Resource Hub / ChromaBLOGraphy / Methyl alcohol in your air preconcentrator could drive you to the ethyl alcohol

Methyl alcohol in your air preconcentrator could drive you to the ethyl alcohol...

28 Aug 2013

During some recent Photochemical Assessment Monitoring Station (PAMS) analyses I had to start scanning down to 26 (you have to if you want to analyze ethylene, acetylene, ethane, and propane). So when I did this methyl alcohol popped up in ALL my analyses (i.e., blanks, standards, etc… you name it). See the figure below. My initial gut reaction was that I had a leak on my Nutech 8900DS (something that has only happened one other time in the past 2 years and thousands of runs) and I was sucking in some methanol from the lab. Now mind you, I had no other prior indication of a leak (i.e., excessive CO2, other laboratory solvents, etc…). DESPITE THIS, I went up and down and back and forth over the Nutech. NO LEAK!!! I was racking my brain (remember… this scenario could drive you to the ethyl alcohol) and losing my hair to no avail. I could not figure out where the methanol was coming from!?!?!?

Methyl Alcohol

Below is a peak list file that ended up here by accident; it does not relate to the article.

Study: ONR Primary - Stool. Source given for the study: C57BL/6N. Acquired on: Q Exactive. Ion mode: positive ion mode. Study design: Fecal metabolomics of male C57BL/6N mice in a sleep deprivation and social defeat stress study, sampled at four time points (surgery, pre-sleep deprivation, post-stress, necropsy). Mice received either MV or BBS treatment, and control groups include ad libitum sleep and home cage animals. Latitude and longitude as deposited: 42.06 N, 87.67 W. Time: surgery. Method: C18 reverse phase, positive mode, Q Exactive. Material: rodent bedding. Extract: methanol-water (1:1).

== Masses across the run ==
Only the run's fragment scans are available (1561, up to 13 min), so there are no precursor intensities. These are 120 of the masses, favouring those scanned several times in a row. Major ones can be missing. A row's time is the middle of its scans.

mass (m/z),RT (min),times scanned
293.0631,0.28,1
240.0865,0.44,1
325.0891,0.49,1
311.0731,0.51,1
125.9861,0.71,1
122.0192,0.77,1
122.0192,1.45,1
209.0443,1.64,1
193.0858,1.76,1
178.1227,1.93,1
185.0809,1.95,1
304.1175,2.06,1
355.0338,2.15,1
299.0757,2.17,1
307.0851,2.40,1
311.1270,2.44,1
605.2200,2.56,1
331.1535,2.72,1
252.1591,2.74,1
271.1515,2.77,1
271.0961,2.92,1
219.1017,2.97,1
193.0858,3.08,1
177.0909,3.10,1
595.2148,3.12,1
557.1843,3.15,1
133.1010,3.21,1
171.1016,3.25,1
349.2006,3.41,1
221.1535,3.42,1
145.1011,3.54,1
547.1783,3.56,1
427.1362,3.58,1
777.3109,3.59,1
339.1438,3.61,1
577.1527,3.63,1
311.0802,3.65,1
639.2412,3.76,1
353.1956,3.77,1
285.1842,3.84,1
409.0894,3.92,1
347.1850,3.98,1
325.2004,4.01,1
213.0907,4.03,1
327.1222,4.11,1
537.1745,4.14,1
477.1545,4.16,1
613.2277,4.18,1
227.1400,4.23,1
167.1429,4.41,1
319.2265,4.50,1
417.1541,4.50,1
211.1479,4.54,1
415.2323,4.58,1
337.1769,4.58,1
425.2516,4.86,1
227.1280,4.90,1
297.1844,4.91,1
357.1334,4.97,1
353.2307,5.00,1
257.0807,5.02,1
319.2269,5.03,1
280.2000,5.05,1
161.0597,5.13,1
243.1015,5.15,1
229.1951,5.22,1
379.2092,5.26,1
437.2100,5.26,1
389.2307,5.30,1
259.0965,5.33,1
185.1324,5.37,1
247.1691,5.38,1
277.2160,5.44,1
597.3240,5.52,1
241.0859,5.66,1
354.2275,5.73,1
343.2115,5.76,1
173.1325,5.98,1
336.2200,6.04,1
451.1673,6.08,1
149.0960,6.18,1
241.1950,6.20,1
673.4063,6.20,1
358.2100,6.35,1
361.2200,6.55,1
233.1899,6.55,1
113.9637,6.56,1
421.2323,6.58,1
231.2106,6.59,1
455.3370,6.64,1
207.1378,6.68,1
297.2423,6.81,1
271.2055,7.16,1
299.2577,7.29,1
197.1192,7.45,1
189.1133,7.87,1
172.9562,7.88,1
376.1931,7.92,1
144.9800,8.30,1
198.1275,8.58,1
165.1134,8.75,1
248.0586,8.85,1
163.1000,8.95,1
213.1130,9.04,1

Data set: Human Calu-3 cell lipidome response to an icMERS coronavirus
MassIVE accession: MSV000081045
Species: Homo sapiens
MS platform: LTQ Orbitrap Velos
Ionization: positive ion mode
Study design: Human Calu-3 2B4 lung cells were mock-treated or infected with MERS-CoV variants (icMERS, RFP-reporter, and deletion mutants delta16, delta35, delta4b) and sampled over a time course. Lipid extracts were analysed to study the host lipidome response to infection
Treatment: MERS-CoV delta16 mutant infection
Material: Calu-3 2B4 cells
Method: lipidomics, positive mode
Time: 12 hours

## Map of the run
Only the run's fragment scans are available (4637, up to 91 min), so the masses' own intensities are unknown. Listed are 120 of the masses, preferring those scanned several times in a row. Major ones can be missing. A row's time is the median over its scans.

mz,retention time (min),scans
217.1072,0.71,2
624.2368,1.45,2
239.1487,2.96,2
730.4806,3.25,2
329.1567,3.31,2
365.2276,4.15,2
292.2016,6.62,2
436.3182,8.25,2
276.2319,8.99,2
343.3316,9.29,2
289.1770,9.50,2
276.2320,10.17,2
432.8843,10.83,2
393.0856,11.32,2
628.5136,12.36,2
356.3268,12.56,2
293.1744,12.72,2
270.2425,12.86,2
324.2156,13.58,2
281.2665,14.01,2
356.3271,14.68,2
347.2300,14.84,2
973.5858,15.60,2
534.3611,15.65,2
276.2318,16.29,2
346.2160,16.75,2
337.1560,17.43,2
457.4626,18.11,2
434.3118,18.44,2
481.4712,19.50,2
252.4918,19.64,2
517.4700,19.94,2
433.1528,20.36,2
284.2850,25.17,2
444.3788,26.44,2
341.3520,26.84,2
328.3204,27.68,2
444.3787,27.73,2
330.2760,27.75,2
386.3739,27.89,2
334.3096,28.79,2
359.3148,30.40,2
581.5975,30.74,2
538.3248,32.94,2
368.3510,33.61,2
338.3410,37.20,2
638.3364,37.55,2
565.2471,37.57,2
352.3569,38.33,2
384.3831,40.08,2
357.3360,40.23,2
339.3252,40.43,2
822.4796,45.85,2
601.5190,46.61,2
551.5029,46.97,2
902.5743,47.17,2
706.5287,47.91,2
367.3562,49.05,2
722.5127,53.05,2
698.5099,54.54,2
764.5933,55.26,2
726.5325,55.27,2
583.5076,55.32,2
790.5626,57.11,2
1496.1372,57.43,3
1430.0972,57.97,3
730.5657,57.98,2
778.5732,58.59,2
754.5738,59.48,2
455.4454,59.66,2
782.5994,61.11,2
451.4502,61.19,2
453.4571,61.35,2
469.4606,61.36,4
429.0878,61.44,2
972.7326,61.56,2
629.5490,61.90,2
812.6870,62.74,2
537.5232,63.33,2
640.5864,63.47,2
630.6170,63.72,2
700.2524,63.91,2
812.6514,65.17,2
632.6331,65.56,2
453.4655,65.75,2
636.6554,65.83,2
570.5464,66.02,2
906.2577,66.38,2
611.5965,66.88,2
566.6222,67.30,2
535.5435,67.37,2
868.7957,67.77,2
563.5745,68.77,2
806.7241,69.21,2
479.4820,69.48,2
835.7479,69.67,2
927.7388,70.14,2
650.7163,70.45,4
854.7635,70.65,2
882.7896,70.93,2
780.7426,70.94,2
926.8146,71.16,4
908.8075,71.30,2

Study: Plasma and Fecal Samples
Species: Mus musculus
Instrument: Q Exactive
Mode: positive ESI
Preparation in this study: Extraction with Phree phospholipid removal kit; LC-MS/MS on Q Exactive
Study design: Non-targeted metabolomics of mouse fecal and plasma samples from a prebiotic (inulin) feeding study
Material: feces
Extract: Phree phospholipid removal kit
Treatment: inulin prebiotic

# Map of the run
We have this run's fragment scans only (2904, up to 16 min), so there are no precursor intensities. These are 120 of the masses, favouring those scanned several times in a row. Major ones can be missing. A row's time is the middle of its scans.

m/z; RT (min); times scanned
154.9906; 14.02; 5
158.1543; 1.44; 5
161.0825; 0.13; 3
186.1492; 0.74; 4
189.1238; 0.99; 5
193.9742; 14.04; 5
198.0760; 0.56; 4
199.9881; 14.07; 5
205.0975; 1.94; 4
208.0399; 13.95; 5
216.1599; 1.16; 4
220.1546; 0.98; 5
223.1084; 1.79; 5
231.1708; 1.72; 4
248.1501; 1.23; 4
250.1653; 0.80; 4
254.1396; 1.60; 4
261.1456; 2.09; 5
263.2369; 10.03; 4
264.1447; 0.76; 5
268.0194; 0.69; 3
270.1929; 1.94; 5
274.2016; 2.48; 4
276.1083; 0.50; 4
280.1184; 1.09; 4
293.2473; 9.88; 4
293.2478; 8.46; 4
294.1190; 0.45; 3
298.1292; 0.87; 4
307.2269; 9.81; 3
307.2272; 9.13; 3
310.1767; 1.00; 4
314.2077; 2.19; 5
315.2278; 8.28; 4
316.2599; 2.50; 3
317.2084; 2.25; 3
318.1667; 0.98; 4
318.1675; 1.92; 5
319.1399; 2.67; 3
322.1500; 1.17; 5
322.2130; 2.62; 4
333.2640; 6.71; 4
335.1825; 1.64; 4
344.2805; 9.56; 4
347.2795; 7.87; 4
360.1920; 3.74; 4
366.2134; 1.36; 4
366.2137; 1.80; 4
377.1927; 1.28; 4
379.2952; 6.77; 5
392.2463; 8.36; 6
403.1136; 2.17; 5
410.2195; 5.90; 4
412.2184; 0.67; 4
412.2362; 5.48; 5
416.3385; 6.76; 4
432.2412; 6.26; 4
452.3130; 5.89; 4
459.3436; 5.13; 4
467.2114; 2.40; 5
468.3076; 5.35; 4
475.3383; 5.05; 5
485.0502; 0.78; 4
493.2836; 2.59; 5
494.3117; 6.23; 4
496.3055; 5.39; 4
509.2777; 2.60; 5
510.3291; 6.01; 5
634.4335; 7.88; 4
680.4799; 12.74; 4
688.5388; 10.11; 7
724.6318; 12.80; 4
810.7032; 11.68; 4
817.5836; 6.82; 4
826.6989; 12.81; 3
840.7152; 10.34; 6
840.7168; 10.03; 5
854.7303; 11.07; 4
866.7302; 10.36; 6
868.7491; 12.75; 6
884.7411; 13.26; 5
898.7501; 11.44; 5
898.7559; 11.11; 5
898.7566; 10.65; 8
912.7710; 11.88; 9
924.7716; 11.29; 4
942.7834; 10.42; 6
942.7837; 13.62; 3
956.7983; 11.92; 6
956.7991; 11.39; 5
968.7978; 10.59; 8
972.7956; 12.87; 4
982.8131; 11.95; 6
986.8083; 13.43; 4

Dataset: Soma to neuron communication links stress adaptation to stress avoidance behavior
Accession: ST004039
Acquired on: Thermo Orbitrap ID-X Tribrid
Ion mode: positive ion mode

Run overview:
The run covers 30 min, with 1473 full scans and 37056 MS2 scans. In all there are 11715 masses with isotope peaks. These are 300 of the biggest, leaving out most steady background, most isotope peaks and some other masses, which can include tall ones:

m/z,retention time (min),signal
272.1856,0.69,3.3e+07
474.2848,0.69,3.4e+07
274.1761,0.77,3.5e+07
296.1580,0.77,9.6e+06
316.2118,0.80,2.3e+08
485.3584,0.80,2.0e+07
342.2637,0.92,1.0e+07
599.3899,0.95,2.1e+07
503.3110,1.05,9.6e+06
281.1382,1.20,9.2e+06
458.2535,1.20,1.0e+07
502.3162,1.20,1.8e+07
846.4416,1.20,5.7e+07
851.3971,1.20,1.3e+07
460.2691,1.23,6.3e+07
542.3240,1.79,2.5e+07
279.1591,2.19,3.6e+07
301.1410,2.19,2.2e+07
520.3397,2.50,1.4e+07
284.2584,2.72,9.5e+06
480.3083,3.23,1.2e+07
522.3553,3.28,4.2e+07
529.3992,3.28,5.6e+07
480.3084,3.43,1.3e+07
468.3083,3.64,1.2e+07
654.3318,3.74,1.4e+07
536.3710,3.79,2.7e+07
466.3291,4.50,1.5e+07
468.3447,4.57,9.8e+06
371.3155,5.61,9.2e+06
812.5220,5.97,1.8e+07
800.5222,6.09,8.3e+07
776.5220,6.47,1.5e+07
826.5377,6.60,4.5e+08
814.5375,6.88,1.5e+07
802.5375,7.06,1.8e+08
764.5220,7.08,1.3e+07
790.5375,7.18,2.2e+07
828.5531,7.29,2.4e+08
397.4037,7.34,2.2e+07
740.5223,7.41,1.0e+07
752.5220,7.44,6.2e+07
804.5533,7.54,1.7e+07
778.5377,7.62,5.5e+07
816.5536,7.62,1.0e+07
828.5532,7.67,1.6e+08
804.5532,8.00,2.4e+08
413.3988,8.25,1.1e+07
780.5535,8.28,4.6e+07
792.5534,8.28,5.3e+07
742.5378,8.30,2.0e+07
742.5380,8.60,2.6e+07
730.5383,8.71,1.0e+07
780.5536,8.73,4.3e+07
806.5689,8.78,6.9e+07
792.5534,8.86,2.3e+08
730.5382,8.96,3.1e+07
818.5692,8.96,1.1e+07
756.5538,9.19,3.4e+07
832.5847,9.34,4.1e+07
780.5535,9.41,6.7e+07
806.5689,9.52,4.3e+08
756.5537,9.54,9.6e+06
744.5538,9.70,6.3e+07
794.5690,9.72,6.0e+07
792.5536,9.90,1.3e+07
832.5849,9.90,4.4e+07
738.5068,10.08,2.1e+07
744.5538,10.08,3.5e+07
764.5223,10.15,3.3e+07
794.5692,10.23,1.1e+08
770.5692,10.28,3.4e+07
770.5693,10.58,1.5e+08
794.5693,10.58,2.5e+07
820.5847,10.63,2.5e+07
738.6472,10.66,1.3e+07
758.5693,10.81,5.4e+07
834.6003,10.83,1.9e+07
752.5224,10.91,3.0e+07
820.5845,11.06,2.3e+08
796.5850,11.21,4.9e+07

So I bounce my problem off a colleague and right away he suggested I consider my standards. He suggested that the standard manufacturer more than likely loads the standards into the gas cylinder with methanol and then fills up with the balance gas (nitrogen). See… he saw this kind of stuff with 8260 (Purge and Trap), so it was no surprise to him. I already disconnected all internal and external standards from my system, but methanol still persisted. Well… remember 2 years and thousands of runs mean I saturated the heck out of my Nutech with methanol.  Long story short… and you already know the answer now… I made some runs with and without standards and sure enough the theory (methanol is present in my gas standards) was confirmed.

So… lessons to be learned:



  1. Do not go hunting for a leak if your air preconcentrator appears to have a lot of methanol, but no prior indication of a leak.
  2. Always humble yourself to ask for the help/opinion of fellow colleagues. Sooner than later... as this may save you some valuable time.
  3. Scan above 32 when you know methanol is on its way... unless of course you want to analyze for methanol, which will be problematic because of its ubiquitous presence in your gas standards, but that is for a whole other conversation/blog. Note: scanning down to 35 is sufficient for EPA Method TO-15.
  4. If things continue to be bad… stick to the ethyl (not methyl) alcohol.